CPS has never had a strong, districtwide program of teacher induction and mentoring to stem an attrition rate that is higher than the national average. Instead, efforts to retain teachers depend on smaller-scale programs and individual principals who make it a goal to empower—and keep—their teachers.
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Recent Notebook Entries
- Take 5: Avoiding budget reality, discipline disparities, problems with choice
- Arts education report: More teachers and programs, but inequity remains
- Take 5: Victims of violence, “transparency” stats, Ventra misstep
- Early childhood quality rating system comes online
- Budget details still in short supply
Right Now On Notebook
My school has worked hard over the past two years to reduce suspensions. I am the principal, and I report everything. My kids and parents know this, so discipline is down. I have never received...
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In the News: CPS students plan to boycott state test
A group of Chicago high school students plans to boycott part of this week’s state exam, because they say it’s unfair to judge whether their schools are good or not based on one test, WBEZ reports.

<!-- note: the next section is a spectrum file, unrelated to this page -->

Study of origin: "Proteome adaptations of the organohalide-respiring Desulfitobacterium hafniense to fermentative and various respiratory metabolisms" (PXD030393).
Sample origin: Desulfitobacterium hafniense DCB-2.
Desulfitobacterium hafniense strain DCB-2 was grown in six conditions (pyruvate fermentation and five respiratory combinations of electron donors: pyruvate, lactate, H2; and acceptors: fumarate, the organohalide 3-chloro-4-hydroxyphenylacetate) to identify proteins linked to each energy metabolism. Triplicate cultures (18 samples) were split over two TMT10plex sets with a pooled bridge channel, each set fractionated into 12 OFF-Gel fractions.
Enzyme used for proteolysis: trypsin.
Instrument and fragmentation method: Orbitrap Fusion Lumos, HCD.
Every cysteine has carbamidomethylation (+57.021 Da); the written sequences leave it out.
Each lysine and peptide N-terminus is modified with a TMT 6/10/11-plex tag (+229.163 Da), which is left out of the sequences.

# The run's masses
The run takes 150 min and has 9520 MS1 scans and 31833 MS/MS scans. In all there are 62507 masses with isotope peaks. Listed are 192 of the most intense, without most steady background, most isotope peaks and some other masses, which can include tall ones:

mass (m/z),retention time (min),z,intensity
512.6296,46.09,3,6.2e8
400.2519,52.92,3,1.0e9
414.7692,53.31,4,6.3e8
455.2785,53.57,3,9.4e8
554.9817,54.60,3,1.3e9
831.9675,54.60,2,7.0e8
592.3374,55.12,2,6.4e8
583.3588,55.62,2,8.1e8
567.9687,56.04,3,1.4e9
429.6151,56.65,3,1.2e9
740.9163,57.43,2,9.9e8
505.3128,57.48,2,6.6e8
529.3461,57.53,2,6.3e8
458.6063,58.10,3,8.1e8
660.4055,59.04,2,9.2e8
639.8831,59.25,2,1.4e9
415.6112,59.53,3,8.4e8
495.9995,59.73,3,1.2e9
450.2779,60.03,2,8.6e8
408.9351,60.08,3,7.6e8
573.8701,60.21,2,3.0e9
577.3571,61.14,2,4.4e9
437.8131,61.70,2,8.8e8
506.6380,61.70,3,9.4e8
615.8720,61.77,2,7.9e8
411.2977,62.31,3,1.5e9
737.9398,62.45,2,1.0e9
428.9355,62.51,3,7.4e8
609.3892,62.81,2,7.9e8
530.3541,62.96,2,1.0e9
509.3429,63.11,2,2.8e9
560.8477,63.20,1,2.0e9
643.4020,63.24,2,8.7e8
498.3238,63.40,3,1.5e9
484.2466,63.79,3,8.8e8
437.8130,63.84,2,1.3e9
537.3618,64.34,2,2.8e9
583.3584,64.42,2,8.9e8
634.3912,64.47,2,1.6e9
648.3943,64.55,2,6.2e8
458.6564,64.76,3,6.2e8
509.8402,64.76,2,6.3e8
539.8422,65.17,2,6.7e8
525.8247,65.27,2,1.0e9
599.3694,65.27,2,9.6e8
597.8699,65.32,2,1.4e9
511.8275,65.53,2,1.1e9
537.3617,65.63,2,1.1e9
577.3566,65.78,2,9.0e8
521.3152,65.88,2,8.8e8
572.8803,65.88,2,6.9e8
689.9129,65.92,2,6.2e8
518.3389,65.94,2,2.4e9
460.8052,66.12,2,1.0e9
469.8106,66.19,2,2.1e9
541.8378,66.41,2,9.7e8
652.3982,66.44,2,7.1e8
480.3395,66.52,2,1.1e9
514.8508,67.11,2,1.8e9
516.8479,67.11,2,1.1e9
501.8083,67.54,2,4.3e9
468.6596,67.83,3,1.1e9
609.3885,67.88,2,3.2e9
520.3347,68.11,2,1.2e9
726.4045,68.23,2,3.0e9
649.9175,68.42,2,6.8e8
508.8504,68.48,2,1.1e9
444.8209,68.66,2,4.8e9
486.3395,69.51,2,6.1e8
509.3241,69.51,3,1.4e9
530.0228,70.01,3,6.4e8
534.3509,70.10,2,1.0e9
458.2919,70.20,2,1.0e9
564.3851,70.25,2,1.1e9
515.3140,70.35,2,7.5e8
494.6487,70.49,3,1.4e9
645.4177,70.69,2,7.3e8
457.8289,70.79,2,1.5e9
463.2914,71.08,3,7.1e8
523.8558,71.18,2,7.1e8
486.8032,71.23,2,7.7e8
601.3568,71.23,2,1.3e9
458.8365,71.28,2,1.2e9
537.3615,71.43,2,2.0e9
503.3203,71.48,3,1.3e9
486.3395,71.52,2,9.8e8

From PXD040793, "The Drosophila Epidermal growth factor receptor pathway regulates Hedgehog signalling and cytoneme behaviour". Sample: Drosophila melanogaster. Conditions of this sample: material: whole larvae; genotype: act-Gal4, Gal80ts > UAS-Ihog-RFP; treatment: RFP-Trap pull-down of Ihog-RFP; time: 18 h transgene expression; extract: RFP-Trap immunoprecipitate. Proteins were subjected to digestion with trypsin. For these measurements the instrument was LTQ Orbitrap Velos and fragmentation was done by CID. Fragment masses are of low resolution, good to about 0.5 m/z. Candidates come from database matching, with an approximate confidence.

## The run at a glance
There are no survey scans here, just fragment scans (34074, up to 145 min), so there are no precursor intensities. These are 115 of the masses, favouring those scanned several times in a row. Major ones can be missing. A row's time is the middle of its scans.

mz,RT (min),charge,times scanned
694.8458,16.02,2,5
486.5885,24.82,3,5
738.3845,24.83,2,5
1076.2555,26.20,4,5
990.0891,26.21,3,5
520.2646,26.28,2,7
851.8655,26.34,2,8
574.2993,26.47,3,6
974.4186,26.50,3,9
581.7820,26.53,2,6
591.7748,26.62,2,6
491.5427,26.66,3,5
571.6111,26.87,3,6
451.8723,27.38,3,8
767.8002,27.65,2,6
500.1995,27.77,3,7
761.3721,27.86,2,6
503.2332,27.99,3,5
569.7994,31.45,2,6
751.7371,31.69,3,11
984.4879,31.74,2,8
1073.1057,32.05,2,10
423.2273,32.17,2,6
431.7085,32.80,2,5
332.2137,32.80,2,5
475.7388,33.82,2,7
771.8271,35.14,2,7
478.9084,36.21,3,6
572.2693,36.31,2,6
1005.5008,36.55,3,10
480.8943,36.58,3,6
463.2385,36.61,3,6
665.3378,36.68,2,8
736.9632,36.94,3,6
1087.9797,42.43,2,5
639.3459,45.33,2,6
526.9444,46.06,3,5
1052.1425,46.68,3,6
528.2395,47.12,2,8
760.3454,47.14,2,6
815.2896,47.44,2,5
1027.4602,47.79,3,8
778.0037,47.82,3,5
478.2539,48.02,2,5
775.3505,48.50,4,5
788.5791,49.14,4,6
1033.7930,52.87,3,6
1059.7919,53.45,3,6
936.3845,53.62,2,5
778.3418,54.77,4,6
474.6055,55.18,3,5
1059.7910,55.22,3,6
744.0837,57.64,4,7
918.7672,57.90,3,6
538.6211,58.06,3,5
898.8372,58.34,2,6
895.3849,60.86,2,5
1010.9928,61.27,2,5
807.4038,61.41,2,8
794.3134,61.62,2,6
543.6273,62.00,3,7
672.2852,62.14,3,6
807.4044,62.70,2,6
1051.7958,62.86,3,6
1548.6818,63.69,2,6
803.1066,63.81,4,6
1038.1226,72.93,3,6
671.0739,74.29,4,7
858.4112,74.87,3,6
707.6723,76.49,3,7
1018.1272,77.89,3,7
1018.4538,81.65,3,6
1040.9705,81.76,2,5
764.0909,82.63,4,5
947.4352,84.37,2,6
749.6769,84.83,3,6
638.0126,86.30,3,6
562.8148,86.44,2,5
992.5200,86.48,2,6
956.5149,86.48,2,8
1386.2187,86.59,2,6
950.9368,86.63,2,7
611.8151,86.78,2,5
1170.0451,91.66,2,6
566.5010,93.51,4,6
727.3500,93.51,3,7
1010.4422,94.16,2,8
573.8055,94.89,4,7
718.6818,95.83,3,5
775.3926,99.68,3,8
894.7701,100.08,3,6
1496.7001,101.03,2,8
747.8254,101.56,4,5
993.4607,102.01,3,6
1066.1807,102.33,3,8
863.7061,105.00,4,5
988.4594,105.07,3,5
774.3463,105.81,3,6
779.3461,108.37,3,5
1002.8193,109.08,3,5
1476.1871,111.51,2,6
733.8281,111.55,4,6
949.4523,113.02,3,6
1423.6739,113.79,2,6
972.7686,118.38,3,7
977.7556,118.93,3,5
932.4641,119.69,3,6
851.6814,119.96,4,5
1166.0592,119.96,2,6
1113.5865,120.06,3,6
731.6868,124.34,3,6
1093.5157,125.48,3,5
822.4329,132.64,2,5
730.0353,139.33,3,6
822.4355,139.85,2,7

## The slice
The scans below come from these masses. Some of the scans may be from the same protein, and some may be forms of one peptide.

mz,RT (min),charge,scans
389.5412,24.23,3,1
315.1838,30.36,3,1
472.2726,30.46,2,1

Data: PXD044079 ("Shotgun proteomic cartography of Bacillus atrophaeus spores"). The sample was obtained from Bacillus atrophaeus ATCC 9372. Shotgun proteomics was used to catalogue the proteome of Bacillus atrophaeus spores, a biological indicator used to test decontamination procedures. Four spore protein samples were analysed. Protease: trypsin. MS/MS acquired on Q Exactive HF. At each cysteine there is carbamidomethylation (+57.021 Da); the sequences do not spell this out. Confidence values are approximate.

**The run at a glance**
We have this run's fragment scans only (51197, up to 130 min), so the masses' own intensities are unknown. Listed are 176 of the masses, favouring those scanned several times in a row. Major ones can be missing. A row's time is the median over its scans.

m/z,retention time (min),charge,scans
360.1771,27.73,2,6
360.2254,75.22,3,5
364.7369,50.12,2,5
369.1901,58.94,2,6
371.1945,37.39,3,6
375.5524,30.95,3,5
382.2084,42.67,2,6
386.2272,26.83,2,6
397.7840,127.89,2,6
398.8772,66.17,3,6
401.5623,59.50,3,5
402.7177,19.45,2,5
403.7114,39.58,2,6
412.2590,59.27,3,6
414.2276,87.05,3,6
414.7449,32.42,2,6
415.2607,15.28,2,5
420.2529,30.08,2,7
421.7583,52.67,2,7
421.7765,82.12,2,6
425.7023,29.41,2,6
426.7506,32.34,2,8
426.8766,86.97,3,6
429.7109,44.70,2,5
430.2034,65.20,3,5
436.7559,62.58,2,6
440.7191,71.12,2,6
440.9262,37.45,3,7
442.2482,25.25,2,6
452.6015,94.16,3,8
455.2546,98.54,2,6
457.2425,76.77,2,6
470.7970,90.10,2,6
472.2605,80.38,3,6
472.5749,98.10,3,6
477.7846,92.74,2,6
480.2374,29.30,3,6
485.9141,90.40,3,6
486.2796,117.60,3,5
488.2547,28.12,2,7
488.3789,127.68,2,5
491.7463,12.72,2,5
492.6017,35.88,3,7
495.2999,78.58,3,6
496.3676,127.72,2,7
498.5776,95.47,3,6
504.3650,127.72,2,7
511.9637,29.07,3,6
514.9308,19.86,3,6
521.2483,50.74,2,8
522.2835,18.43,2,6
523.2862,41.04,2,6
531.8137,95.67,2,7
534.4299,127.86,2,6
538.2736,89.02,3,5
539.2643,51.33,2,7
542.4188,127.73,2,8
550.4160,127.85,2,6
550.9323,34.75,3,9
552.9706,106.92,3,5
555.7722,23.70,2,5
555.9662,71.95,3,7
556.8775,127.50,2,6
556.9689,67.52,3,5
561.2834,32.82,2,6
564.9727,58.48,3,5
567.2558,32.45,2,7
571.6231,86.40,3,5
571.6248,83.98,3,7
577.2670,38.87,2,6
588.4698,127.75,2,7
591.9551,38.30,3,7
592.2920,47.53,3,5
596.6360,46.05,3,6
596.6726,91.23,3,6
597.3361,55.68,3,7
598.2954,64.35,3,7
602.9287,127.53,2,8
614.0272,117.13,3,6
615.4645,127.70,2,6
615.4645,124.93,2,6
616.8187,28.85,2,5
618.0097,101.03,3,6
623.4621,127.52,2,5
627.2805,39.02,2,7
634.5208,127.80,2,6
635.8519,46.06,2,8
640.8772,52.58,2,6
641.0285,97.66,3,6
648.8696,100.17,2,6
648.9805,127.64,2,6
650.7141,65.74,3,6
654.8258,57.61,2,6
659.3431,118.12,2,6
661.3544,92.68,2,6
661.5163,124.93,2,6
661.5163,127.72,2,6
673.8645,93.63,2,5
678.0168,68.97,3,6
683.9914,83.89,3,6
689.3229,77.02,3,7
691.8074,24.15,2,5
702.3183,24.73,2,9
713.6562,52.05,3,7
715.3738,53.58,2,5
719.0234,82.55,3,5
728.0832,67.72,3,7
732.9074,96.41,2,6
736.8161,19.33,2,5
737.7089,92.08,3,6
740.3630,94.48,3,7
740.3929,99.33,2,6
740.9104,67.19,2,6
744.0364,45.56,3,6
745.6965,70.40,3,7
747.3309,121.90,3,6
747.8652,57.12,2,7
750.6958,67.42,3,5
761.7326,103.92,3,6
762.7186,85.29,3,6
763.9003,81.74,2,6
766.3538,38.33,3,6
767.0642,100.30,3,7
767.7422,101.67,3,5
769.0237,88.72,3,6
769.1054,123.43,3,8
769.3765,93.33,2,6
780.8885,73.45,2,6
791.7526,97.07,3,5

Two student-led groups, Voices of Youth in Chicago Education and Chicago Students Organizing to Save Our Schools, called on their classmates to walk out of the second day of testing for the Prairie State Achievement Exam, or PSAE, Wednesday. Students take the ACT during the first day and many don’t want to jeopardize their chances at college.
A HARD SELL: The Tribune writes that many of the school buildings that CPS will try to sell will have a hard time finding buyers, which suggests they could end up vacant in neighborhoods struggling with boarded-up houses and crime. Finding new uses and occupants for former school buildings, which have odd spaces such as gymnasiums, auditoriums and large hallways, will be challenging, experts said.
IN THE STATE
SPANISH ONLY: The Deerfield Public Schools District 109 Board announced last week that Spanish will be the only foreign language offered to incoming sixth graders at Caruso and Shepard Middle Schools next year. (Deerfield Patch)
IN THE NATION
FEDERAL FUNDS AND COMMON CORE: Sen. Chuck Grassley, a Republican from Iowa wrote a letter to Sen. Tom Harkin, an Iowa Democrat, asking him to include language in the bill that funds the U.S. Department of Education prohibiting the education secretary from using any of the money in the measure to oversee state implementation of Common Core Standards, develop tests to go along with the standards, or give a leg up in any federal competition to states that adopt the standards. (Education Week)